Using Windows Magnifier and Its Alternatives for Easier Reading on the Screen

Using a computer means reading large amounts of text from a display; this has held true for their entire lifespan as a consumer product. Not everyone finds reading from a computer screen to be easy, and there are tools to make it more accessible – both those included in Windows as standard, and those which can be downloaded.

One you may not be aware of is “Magnifier.” As the name suggests, it magnifies the on-screen content. It’s Microsoft’s own option, and it may be all you need. Alternatives exist, but can they steal the crown away from Microsoft themselves?

The Windows Magnifier window.

As the most obvious of the tools available in its field, Magnifier can be found in virtually all versions of Windows, though features may differ across them. In Windows 8.1, it appears as a slim window with a few options that affect how it functions.

Full-screen option in Windows Magnifier.

Three different views are included: “full-screen” zooms the entire screen, “Lens” creates a virtual lens effect that follows the cursor around the screen, and “Docked” puts the magnified version of the display at the top of the screen.

Leave the window and it transforms into a larger icon of a magnifying glass; this effect can be seen in the options window below. For users who have difficulty seeing, this kind of feature is plainly appealing in the same way as larger cursor options that come included with Windows. Another feature that may hold a certain appeal is color inversion, though not all may be fans.

Windows Magnifier options.

Magnifier’s real limits come from the fact that you have to adjust the size of the “Lens” effect in an Options window, ignoring the more familiar window behavior in the operating system. The amount of zoom is also changed using this Options window, rather than a scroll wheel or the main program UI.

Though purely an aesthetic complaint, Windows’ Magnifier does not really fit in with the rest of 8.1’s design language, resembling the older Vista and 7 designs more closely.

OneLoupe is a portable magnifier, meaning it can be run from a USB if desired. The download is tiny and OneLoupe is portable by nature, meaning it can be run without installation. The  downside is that the program does not come with obvious instructions unless you read the developer’s website, but this can be lived with.

OneLoupe in the Windows system tray.

OneLoupe options.

OneLoupe resides in the System Tray, where it can be summoned as needed. Right clicking the System Tray icon presents the various options, with Language at the top. Our download was in German initially, but changing it takes a couple of seconds.

OneLoupe zoomed in.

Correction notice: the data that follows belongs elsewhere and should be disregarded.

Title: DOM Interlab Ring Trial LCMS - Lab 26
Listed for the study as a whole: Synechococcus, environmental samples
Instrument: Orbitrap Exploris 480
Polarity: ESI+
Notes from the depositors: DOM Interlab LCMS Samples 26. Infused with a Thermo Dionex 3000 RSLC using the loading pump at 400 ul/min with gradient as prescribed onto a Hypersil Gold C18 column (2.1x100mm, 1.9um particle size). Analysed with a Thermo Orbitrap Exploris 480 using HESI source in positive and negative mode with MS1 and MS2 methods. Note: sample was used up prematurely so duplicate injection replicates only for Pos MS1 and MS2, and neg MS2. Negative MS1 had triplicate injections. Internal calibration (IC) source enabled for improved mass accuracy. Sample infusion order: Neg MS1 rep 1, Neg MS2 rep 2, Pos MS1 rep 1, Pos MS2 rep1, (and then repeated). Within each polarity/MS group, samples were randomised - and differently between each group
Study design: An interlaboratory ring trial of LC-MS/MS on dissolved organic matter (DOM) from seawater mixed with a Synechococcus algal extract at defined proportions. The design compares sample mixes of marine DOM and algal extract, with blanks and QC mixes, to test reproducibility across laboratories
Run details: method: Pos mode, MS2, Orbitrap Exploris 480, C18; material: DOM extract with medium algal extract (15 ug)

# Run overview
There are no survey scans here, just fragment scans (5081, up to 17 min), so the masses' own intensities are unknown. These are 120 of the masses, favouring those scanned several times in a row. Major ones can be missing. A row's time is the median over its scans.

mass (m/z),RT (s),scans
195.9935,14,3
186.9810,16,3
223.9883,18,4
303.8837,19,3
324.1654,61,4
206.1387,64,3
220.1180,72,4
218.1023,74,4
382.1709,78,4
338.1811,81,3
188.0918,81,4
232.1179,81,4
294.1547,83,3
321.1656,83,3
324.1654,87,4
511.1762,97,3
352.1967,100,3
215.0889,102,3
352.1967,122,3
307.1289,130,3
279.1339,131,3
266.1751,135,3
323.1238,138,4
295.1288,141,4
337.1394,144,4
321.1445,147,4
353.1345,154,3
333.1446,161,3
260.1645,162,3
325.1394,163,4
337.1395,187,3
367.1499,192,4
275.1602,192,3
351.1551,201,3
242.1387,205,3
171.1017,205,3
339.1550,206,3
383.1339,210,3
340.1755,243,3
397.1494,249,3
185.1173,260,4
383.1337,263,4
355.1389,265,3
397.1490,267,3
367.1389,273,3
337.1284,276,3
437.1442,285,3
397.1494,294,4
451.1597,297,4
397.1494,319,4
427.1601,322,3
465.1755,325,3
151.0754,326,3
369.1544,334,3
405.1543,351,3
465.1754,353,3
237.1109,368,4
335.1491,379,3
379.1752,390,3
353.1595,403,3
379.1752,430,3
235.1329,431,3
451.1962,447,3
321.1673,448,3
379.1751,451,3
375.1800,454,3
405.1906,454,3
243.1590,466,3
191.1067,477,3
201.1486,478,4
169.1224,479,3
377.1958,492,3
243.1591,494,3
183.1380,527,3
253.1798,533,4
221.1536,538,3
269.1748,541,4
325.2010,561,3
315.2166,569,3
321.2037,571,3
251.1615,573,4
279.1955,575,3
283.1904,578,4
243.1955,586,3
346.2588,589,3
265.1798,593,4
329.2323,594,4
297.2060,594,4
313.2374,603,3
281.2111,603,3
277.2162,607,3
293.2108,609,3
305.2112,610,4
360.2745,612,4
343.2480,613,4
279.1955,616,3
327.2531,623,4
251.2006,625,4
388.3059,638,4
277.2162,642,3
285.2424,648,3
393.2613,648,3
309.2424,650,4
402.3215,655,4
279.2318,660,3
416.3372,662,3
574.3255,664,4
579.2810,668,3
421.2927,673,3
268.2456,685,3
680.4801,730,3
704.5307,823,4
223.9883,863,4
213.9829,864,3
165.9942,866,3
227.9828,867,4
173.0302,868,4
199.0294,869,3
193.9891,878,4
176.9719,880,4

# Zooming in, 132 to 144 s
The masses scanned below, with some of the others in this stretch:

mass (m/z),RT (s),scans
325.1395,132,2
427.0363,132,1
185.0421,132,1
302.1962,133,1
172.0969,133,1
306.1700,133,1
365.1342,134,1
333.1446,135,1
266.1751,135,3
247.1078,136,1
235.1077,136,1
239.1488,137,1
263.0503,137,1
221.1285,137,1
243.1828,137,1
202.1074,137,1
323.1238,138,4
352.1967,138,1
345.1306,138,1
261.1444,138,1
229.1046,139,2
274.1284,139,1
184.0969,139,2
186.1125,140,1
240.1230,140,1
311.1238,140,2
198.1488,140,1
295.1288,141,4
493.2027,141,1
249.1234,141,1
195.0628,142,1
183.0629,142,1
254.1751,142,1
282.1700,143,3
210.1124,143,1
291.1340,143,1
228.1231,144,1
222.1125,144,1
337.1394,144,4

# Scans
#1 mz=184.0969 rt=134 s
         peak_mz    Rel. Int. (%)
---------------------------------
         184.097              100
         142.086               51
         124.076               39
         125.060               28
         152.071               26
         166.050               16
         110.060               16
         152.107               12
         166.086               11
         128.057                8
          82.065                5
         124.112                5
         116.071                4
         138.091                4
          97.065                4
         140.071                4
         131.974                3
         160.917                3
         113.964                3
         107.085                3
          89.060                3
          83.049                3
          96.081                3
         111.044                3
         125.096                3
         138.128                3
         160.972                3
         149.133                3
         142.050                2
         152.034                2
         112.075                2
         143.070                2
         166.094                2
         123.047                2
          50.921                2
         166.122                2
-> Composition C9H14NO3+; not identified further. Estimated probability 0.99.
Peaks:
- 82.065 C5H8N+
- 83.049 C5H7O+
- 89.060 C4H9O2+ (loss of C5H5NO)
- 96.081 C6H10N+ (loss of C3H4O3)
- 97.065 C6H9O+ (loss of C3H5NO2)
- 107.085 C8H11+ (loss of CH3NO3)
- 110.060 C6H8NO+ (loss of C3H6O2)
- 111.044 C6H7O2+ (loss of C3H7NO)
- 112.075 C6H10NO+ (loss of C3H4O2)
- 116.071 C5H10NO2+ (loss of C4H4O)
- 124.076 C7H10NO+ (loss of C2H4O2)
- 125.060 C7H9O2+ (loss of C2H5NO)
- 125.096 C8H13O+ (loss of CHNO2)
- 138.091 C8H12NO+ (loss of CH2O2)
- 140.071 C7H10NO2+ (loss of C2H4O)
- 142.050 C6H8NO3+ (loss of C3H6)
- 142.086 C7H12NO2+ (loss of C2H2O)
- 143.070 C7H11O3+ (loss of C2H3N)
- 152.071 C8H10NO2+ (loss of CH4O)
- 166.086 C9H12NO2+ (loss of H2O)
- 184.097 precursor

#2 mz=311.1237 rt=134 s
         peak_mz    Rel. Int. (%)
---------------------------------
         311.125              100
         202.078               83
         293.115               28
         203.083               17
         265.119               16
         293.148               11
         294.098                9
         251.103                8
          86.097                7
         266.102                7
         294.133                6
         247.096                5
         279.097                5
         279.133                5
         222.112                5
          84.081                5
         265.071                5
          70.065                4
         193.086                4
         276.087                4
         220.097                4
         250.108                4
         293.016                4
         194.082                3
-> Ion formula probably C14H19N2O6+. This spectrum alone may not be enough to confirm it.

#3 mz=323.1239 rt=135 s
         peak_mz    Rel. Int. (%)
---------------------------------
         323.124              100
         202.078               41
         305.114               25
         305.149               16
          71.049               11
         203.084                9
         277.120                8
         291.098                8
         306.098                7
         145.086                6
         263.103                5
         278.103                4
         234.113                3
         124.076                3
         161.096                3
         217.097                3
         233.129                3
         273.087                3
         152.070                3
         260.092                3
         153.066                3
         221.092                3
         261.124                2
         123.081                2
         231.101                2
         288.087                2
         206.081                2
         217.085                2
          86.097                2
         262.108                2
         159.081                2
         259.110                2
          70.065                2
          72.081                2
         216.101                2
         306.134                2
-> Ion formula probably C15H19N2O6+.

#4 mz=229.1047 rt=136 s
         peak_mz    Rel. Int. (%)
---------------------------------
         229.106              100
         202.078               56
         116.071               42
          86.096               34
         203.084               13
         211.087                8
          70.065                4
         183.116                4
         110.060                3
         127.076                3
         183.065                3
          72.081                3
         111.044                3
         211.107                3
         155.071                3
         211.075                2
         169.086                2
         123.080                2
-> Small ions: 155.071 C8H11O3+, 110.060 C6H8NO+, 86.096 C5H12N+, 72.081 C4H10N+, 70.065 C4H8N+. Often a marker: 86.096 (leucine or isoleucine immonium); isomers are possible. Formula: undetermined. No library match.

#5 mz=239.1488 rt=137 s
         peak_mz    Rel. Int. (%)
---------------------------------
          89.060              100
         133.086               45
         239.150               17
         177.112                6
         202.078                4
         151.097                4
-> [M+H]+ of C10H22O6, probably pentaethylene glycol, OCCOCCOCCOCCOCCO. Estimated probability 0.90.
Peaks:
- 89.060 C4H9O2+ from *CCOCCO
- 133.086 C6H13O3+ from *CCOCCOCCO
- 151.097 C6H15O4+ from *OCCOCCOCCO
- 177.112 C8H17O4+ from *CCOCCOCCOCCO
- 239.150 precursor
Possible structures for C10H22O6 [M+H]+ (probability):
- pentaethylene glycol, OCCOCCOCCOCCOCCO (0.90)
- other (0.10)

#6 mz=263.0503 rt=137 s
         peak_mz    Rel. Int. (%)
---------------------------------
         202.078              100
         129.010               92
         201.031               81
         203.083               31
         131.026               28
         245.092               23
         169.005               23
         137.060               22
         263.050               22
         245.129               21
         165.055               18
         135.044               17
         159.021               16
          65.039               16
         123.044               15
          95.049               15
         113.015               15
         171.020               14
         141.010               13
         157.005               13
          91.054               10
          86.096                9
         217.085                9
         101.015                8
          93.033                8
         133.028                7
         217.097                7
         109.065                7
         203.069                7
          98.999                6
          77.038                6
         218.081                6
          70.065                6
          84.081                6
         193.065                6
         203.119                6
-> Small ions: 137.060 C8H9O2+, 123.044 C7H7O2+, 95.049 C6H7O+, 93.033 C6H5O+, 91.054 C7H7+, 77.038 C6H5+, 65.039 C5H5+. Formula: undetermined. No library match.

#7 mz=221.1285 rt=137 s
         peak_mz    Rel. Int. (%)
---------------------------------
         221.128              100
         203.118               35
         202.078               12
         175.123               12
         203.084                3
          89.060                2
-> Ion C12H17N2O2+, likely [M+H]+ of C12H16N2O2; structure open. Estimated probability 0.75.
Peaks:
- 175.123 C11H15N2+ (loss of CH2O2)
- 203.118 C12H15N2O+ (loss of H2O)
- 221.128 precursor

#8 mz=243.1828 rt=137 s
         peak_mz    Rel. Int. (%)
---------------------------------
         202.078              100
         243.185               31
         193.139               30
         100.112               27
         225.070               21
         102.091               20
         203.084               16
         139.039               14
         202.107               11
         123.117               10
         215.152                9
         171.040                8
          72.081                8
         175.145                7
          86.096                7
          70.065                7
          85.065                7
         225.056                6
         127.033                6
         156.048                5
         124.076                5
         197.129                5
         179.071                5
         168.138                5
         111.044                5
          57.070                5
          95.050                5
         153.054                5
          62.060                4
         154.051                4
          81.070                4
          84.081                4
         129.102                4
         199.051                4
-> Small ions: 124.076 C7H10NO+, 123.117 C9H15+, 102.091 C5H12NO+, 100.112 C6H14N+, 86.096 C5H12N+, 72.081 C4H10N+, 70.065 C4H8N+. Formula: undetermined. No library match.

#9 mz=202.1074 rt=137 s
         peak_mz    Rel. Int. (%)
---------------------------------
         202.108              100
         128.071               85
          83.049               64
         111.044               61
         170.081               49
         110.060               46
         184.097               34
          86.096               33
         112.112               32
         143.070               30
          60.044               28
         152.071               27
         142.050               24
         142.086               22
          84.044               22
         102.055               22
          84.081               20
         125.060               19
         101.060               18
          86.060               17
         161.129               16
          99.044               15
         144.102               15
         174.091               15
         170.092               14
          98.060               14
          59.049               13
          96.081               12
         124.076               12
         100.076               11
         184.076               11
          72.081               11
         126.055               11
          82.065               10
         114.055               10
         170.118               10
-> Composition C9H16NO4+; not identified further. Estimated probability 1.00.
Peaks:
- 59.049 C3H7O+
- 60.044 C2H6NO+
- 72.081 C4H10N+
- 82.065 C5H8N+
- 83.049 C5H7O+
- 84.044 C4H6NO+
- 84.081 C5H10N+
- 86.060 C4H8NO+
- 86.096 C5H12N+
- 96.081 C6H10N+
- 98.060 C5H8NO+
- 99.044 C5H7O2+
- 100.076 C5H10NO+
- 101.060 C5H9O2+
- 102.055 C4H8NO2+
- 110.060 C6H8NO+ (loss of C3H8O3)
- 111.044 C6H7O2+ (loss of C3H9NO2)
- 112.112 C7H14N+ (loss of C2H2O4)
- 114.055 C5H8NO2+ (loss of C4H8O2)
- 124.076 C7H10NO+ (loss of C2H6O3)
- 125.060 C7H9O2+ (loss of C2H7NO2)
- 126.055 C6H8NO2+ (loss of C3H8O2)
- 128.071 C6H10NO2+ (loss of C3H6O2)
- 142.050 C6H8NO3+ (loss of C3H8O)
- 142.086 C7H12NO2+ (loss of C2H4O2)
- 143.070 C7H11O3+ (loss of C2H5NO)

There are a few modes: Normal, Real-Time and Real-Time with mouse transparency. Normal and Real-Time with mouse transparency are probably going to see the most use though all three have utility. The magnified outline can also be disabled, and if you’d rather keep the program open when something is clicked, that too can be arranged.

OneLoupe’s real issue lies in its limited documentation: it is not obvious that you can change the size of the magnified area with the arrow keys, or that you can change the zoom level with the scroll wheel. There’s no option among those in the System Tray to facilitate this, so it’s mostly guesswork. All the same, it is a very complete program with minimal memory requirements.

Virtual Magnifying Glass in the Windows system tray.

Virtual Magnifying Glass is a plainly named, non-portable option that requires installation before use. On the upside, the program runs in the System Tray and can be pulled up quickly. Should you right-click the icon, a whole host of options appear.

Virtual Magnifying Glass options.

These options give a great deal more choice than the obvious interface, a straightforward magnified box, ever could. The level of magnification can be changed using either the mouse scroll wheel or the System Tray icon, and it goes from 1x to 16x.

Virtual Magnifying Glass zoomed in.

Changing the size of the magnified area can also be done in two ways: using the arrows on your keyboard or through the System Tray. Again, it all points to a concern for the needs of users.

Virtual Magnifying Glass inverted colors feature.

The Magnifixer window.

Magnifixer, based on its design, is geared more towards graphic arts but could still prove useful for general accessibility as well. Again, it is non-portable freeware, but the level of zoom it offers is absolutely exceptional: up to 40x.

Unsurprisingly, at such high zoom levels things are virtually impossible to decipher as its own System Tray icon demonstrates, but it is by far the highest zoom level of any program tested.

Magnifixer zoomed in.

Magnifixer also includes the ability to display color codes in RGB and can be resized by dragging the outer realms of the window. It works well and does so in a slightly different manner to the other programs compared; it reflects the area around the cursor rather than following the actual cursor.

Magnifixer options.

As the creator of the program suggests, this makes it possible to display a banner across the bottom of the screen – a feature the standard Windows Magnifier also offers – or a window in the corner of the screen to reflect what’s currently displayed.

Magnifixer bottom window panel.

All three of the programs that we looked at have their fans, and for good reason. They’re all highly competent and accomplish what they set out to do, adding more features than standard. We’re hard-pressed to choose a favorite since their use can be justified.

Magnifixer is outstanding for graphic design, though our first port of call would be OneLoupe if you can install software to your computer.